Given the release of the new Kindles, I figured I'd talk about another aspect of ebooks. That is, doing a better job of getting the books you want onto your reader.
Swiss Army Knife
All of the ebook readers I've played with have had absolutely abysmal tools for searching and sorting your books. They're gradually getting better, but still fall down a lot when you have hundreds of books. Luckily, there's a swiss army knife for ebooks. It's called Calibre.
Calibre will import most any ebook format and can interface with pretty much all the different readers out there. It does a great job converting and transferring files to and from both Kindle and iTunes. You'll want to check out Apprentice Alf for some plugins that will remove the DRM from your ebooks so you can freely swap them back and forth between devices. This will also let you share books with your SO even if you have separate Amazon accounts.
Calibre will let you tag, rate and sort your ebooks pretty much however you'd like. I even go so far as to have separate libraries for fiction and non-fiction (things like ratings just don't translate well between the two). When books are first imported, they come in without any ratings. I let this be my flag for "haven't read this one yet" and make sure to rate them once I've either read the book or decided that it sucks and I won't finish it.
If you're like me, inconsistencies in your collection will drive you nuts. You can use Calibre to correct author names (sometimes they show up as Stross, Charles instead of Charles Stross) and cover art. Alternatively, you can strip out cover art all together if you really want to save space on your device. You can also group your books by series and specify an order for them, so you won't keep having to go back to Jim Butcher's website to figure out what book comes next while you re-read the series.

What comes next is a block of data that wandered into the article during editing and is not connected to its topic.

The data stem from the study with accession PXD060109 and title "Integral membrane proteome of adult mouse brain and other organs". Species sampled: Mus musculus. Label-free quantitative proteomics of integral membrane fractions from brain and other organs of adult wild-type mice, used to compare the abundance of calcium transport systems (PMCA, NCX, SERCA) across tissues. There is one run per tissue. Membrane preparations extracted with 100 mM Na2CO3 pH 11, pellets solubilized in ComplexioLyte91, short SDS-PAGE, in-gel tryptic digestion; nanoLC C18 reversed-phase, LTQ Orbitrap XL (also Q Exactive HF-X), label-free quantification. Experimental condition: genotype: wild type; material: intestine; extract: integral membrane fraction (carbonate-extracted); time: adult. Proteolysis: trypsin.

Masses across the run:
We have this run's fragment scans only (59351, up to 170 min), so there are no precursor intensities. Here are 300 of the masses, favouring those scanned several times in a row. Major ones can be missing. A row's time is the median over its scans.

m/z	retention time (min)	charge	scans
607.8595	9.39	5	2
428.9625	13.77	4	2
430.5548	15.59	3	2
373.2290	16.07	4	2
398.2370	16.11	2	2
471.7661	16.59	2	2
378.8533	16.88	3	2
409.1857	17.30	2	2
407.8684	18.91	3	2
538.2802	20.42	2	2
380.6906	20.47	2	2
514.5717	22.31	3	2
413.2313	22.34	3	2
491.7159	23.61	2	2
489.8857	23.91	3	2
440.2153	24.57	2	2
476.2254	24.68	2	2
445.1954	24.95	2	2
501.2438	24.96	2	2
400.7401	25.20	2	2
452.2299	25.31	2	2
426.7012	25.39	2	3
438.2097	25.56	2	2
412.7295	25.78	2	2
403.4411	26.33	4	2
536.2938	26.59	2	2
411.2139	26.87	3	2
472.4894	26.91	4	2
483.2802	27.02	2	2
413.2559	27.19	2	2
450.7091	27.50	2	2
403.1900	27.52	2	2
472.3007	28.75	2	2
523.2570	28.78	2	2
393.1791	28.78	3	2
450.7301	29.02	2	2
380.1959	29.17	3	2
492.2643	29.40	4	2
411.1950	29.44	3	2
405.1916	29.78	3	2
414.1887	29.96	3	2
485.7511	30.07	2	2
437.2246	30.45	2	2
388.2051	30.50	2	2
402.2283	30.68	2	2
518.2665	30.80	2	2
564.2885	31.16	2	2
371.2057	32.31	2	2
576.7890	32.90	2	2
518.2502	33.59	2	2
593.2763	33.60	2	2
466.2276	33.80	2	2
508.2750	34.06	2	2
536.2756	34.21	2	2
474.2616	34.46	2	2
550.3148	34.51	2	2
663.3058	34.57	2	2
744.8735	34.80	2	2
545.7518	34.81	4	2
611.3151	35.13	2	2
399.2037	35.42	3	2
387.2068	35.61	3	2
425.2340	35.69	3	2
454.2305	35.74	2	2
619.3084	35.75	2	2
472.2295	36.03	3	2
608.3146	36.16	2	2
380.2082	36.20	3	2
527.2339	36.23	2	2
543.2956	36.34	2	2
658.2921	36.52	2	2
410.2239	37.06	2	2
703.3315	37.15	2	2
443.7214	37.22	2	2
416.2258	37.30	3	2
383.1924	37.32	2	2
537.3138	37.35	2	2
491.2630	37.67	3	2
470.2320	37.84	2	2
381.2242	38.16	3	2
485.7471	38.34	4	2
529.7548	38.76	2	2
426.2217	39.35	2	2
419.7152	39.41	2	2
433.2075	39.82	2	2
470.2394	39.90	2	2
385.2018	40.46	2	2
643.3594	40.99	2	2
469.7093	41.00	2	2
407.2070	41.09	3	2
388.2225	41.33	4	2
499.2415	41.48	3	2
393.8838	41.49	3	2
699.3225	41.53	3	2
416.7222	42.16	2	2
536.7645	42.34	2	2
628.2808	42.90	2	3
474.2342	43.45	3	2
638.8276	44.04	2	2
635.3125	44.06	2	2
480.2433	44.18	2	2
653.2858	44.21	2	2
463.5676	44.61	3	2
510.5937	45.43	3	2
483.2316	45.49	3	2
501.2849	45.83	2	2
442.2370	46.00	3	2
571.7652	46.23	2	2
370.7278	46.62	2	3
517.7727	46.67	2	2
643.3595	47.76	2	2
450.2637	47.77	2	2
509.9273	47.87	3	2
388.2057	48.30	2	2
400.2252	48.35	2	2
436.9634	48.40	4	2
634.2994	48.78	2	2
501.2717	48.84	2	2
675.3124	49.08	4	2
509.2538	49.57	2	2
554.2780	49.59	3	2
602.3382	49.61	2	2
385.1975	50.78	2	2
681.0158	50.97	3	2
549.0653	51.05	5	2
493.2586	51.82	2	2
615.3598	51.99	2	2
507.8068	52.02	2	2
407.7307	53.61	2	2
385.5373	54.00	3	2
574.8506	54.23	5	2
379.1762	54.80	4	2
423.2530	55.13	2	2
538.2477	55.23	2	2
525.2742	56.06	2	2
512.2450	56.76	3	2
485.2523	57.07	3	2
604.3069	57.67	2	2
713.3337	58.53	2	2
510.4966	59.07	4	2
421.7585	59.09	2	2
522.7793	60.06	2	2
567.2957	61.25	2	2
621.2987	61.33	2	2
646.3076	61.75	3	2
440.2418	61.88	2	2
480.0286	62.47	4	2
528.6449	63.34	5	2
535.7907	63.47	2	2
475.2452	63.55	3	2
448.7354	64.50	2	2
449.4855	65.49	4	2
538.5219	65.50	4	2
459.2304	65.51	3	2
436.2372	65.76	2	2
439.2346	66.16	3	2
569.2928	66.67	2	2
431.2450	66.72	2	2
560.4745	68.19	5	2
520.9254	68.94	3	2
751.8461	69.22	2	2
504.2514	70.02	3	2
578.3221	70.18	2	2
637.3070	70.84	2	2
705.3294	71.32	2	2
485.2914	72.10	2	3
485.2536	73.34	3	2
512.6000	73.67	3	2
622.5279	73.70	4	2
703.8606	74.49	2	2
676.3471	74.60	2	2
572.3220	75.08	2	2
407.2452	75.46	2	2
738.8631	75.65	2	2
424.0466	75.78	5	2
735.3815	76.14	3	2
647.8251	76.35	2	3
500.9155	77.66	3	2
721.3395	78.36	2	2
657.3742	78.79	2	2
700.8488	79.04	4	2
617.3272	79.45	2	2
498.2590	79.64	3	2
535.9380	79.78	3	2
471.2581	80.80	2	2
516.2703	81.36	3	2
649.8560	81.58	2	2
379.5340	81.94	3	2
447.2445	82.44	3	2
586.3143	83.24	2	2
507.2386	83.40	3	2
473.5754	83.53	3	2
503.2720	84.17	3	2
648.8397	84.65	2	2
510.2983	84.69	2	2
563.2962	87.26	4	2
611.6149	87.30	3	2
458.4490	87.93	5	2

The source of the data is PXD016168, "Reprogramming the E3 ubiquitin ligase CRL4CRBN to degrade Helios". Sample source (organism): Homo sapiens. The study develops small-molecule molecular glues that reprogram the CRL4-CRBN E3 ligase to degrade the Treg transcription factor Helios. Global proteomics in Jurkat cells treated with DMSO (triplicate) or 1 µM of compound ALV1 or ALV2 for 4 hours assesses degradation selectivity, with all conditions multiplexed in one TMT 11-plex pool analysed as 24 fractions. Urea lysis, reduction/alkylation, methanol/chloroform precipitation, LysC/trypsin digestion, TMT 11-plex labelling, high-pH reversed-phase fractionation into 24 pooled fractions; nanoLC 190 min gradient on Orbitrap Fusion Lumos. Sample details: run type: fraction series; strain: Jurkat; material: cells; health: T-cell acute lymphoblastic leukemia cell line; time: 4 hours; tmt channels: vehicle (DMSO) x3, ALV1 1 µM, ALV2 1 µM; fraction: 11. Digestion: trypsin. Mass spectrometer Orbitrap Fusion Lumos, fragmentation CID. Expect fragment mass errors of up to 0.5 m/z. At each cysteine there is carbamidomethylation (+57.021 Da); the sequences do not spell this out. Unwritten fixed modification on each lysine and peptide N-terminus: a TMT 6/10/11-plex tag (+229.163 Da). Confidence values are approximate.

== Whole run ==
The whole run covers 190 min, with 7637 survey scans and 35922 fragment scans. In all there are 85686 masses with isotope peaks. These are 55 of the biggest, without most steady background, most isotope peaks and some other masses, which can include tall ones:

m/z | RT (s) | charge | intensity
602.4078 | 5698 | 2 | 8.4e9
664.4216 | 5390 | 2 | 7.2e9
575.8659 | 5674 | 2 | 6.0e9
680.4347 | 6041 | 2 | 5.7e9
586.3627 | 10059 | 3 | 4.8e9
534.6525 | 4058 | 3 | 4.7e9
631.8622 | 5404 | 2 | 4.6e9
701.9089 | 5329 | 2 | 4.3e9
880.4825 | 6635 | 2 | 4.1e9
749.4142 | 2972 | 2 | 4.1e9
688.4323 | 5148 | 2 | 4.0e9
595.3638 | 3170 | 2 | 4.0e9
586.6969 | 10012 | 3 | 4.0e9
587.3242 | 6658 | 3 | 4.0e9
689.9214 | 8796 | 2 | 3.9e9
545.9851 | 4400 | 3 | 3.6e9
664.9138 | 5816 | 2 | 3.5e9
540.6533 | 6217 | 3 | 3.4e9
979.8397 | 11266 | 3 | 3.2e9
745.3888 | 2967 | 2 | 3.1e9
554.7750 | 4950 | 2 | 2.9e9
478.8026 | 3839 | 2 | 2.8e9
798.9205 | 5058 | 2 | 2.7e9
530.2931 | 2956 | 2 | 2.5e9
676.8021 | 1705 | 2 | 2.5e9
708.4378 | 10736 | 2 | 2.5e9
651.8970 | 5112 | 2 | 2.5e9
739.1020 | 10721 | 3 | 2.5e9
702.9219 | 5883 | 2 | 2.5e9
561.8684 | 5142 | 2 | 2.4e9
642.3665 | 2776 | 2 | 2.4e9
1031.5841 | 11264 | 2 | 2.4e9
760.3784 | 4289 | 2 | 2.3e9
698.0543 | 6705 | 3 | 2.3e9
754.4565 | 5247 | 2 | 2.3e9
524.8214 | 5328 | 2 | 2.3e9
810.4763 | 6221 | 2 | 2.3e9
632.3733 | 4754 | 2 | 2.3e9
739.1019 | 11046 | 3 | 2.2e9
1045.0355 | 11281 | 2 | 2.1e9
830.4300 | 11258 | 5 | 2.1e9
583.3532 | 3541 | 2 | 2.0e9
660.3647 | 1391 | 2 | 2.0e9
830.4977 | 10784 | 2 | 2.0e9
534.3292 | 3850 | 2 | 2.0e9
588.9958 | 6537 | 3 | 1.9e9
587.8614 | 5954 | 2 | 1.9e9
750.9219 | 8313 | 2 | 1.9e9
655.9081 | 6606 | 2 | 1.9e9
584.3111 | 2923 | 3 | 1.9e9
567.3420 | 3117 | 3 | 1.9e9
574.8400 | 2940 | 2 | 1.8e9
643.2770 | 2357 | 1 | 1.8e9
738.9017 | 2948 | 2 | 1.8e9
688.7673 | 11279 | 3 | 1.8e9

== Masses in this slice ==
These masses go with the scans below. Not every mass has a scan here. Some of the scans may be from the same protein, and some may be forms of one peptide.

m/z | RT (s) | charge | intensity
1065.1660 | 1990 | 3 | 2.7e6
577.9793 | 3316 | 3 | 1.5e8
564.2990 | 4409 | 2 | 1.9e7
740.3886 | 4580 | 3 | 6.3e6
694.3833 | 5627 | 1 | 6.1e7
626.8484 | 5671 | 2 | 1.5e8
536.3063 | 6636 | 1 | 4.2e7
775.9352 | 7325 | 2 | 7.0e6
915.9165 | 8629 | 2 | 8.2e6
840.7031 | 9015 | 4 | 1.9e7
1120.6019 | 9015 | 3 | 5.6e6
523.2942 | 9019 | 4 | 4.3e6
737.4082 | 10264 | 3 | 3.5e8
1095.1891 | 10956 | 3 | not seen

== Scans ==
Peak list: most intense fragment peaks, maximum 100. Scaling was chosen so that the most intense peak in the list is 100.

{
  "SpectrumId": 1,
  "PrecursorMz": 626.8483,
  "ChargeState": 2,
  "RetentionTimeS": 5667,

Calibre has an ebook search feature that does double duty as a comparison shopping tool. Amazon pretty much always wins on price, but sometimes you'll find books that aren't available from Amazon (like most books from Baen).
Another tool in the cheap books utility belt is the kindle best seller list. Notice that it's got separate lists for free and paid. Amazon breaks their best seller list down into genres and sub-genres, so you can get pretty specific. This is usually done as a loss leader to get you interested in an author, so don't expect all their other books to be free. At least there's no monetary risk for trying out a new author this way.
Another cool tool for saving money on books is eReaderIQ. eReaderIQ mainly highlights books that have had their price drop, but you can also search Amazon by price (something not available in the normal Amazon UI). You can say "I want a sci-fi novel that costs $5 or less". Lots of indie publishers and self-published authors have begun publishing at $1, $3 and $5 price points. Don't let the low prices scare you away. There's some really good fiction at those prices.
In theory, ebooks are supposed to come out with a high price while the book is in hardcover, then get cheaper as paperbacks are released. eReaderIQ's Kindle Price Drop will notify you if an ebook's price drops by a specified amount, so you know when that drop happens.
Don't hold your breath waiting for it, though. In eight months I've only seen the price drop on 2 out of a bit more than a dozen books. One of those (Neal Stephenson's Reamde) has gone down, but not hit my alert limit. The Complaints by Ian Rankin actually dropped enough to hit my limit and I was duly notified. The system works - publishers just don't drop prices very quickly. That's why you so often see kindle versions priced higher than paperbacks.
I still use Kindle Price Drop, because it makes a great "to be read when the price is lower" list. I just keep adding books to it when they're released and then looking over my list when I'm hunting for something to read. Maybe the price will be lower, maybe not. Most importantly, I won't forget to check the price on something when I'm waiting for it to come out on paperback.
Finally, there are the Kindle Owner's Lending Library and a program whereby you can check out kindle books from your local library. I haven't played with either of those yet, though the selection on the Kindle Owner's Lending Library seemed rather scant.